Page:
Primary blast-induced traumatic brain injury: Current research at Defence Research and Development Canada – Suffield Research Centre


  1. Wang, Y.
  2. Sawyer, T.
  3. Josey, T.
Corporate Authors
Defence Research and Development Canada, Suffield Research Centre, Ralston AB (CAN)
Traumatic Brain Injury (TBI) has been extensively studied in the context of vehicular and sports accidents, where damage is known to occur primarily due to concussive and/or acceleration/deceleration forces. In comparison, brain damage due to primary blast has not received much attention in the past. However, the recent dramatic increase in the incidence of both frank and subtle brain damage due to the use of improvised explosive devices, particularly in Afghanistan, has increased the urgency of understanding the etiology of blast-induced TBI. In specific response to Canadian Forces Health Service (CFHS) requirements that identified blast-induced TBI as a priority, the DRDC – Suffield Research Centre has initiated a primary blast research program and validated an Advanced Blast Simulator (ABS). Studies using the ABS with rodents demonstrated that primary blast caused deficits in brain cognitive functions. It also induced changes in brain biomarkers in a manner that is different from previously published TBI studies caused by concussion and/or acceleration/deceleration forces. The characteristics of Primary blast-induced TBI (PbTBI) documented in our studies are strongly reminiscent of those found in the delayed mild TBIs (mTBIs) that have been diagnosed in many returning veterans and we conclude that primary blast may play a major role in their etiology.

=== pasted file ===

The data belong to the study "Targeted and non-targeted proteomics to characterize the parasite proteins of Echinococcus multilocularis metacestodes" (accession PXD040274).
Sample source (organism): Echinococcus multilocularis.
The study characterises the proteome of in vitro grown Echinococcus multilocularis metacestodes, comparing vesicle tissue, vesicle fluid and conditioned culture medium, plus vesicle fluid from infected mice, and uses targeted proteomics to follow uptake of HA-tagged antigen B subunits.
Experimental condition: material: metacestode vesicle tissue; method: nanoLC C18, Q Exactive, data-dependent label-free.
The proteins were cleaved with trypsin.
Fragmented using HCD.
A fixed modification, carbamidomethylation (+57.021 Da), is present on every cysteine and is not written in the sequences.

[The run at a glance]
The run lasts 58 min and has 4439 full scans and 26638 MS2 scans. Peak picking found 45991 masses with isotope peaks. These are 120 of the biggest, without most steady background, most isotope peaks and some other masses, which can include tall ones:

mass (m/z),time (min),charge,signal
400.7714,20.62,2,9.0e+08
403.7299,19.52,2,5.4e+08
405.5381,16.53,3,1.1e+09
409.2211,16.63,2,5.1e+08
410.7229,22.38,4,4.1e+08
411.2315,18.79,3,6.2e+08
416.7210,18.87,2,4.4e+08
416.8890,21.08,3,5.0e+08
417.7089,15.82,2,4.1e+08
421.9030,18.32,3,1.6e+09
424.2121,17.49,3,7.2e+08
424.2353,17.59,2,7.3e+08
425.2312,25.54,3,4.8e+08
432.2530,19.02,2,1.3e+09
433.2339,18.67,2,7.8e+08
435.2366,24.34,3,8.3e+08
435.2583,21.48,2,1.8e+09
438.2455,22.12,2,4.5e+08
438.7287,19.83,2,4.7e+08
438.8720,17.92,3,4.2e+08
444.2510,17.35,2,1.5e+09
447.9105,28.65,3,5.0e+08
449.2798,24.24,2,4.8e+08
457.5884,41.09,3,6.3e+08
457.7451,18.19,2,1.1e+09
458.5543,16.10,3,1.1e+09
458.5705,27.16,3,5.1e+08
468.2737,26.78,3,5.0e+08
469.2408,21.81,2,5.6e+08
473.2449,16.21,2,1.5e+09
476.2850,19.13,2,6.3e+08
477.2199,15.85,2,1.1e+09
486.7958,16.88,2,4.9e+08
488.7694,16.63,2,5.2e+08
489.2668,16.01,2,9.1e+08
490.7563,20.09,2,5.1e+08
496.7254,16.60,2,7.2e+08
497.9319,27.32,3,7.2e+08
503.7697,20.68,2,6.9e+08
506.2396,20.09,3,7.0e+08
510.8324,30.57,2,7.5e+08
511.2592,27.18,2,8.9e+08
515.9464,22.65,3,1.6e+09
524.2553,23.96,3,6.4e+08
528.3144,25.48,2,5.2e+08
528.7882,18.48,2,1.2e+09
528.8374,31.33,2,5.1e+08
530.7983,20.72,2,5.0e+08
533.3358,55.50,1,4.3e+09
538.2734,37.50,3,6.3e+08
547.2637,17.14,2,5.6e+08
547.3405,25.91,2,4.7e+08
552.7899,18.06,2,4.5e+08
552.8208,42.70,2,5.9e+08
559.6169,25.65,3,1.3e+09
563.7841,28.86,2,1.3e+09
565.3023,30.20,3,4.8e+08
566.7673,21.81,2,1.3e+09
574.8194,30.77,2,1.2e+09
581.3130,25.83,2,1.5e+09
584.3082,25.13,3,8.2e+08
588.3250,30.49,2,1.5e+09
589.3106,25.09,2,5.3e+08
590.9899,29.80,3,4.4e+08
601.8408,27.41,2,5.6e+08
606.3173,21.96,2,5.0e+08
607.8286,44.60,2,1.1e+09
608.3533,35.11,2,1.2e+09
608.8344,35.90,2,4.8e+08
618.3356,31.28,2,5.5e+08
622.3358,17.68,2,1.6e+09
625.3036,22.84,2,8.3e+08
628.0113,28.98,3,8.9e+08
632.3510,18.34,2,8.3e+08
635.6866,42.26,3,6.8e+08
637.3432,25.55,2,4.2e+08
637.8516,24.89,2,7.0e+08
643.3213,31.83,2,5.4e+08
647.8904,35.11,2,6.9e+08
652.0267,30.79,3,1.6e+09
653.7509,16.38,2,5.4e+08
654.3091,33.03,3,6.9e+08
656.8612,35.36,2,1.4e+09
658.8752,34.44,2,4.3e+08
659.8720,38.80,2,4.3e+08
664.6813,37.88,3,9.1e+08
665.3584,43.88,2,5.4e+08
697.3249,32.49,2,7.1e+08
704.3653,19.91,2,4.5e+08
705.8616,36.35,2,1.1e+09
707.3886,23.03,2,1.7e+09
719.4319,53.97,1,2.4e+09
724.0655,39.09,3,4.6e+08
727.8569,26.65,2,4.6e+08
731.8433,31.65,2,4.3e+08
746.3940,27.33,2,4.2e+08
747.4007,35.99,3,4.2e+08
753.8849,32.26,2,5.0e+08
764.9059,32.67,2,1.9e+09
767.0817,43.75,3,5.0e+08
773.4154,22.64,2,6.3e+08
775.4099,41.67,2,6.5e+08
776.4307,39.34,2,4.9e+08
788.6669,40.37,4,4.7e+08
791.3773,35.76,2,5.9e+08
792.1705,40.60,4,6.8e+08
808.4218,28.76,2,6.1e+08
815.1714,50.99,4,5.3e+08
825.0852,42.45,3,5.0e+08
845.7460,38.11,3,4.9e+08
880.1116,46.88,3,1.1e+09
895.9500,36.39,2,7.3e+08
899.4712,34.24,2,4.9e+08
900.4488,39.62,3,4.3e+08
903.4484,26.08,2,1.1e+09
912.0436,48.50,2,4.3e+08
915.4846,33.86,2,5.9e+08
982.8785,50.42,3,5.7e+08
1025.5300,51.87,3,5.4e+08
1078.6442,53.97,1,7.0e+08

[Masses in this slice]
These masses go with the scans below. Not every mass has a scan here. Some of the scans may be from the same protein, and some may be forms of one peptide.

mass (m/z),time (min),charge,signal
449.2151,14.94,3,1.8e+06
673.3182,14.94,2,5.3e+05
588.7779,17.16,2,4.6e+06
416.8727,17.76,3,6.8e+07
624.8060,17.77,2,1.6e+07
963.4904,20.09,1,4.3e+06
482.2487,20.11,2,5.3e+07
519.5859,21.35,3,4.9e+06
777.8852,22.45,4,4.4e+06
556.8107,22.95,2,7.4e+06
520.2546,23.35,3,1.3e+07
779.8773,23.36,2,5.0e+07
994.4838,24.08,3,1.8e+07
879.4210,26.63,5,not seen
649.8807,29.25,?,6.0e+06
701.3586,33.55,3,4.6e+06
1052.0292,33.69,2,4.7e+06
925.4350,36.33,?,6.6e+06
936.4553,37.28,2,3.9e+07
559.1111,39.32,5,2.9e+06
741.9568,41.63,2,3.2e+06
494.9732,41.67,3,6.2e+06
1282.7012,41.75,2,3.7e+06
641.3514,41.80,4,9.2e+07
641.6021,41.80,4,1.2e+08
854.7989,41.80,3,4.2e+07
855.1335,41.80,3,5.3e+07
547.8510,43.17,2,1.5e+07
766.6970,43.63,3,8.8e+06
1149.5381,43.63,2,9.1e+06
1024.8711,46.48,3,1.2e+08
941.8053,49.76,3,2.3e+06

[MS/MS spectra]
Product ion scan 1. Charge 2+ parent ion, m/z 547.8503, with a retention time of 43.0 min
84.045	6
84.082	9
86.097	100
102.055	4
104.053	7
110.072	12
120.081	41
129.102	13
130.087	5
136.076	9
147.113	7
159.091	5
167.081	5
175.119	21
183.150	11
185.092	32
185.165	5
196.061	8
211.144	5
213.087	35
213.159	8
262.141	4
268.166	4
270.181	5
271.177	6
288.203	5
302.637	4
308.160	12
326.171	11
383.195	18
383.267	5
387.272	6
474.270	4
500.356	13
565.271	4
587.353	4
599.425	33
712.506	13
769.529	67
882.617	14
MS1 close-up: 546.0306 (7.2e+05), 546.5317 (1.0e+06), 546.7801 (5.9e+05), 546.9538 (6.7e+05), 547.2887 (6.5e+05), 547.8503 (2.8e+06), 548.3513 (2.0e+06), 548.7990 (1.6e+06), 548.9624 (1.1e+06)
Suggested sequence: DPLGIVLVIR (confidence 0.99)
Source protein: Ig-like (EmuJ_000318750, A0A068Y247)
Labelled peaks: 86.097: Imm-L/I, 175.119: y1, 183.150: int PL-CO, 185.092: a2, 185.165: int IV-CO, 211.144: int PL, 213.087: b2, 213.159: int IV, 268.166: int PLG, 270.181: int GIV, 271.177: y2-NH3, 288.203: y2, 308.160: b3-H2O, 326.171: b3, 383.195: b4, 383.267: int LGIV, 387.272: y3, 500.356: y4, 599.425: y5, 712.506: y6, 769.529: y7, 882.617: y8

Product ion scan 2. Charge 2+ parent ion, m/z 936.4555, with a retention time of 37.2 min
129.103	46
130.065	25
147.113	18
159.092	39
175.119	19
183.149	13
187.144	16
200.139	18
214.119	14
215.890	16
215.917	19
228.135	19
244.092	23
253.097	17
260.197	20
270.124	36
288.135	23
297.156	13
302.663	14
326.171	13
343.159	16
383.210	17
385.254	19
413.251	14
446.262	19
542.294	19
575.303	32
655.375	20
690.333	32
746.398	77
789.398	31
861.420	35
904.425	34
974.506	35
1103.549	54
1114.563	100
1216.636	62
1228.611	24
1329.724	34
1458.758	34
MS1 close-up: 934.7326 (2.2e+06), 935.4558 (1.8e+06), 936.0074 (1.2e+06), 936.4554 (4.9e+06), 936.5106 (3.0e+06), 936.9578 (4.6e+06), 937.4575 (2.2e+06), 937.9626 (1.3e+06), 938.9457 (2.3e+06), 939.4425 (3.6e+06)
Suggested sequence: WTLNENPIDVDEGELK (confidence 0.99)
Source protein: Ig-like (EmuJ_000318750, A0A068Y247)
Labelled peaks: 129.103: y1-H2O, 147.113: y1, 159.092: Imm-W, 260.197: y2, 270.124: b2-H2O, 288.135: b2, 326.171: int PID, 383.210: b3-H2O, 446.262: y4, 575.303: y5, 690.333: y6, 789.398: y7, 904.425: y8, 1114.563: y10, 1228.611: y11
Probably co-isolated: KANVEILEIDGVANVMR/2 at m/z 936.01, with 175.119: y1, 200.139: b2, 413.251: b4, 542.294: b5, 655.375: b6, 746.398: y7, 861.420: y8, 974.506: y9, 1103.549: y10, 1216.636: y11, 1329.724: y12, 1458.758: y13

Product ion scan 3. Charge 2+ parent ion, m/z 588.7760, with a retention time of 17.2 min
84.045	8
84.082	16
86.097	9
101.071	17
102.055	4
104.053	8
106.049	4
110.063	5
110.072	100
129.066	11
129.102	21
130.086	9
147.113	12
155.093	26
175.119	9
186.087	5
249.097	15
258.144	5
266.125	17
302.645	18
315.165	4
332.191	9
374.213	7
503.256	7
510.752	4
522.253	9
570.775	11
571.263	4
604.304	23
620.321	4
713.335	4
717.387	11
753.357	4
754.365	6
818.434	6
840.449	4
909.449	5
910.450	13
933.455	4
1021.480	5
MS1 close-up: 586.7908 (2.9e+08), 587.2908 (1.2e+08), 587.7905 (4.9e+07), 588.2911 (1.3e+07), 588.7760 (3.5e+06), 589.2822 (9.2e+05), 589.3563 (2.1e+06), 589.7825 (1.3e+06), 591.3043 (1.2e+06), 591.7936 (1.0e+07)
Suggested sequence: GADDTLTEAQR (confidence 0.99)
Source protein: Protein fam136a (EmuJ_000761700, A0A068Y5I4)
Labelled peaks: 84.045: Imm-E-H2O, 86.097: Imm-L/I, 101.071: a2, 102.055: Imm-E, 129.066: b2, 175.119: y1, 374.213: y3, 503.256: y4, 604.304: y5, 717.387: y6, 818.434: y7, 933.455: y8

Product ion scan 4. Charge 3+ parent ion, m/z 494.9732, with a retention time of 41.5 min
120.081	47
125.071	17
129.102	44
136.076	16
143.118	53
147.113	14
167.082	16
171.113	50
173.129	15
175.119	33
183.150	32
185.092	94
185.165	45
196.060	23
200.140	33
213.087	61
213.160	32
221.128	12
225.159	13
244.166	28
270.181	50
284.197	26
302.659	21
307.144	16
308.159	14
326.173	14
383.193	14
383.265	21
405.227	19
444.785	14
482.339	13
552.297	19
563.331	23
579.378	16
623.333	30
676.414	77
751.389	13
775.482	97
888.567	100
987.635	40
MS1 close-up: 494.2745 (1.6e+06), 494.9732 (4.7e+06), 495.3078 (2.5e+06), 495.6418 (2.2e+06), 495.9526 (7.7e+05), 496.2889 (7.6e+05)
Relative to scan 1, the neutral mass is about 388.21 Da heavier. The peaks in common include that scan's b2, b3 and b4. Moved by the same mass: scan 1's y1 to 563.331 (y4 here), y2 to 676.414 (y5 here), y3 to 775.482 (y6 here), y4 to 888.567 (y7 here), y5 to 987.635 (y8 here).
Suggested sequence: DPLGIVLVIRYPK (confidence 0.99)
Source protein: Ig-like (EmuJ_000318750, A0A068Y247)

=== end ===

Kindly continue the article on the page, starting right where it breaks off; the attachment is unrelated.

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mild traumatic brain injury;neurotrauma;neuroprotection;blast;Blood/Brain Biomarkers
Report Number
DRDC-RDDC-2018-R268 — Scientific Report
Date of publication
01 Mar 2019
Number of Pages
Electronic Document(PDF)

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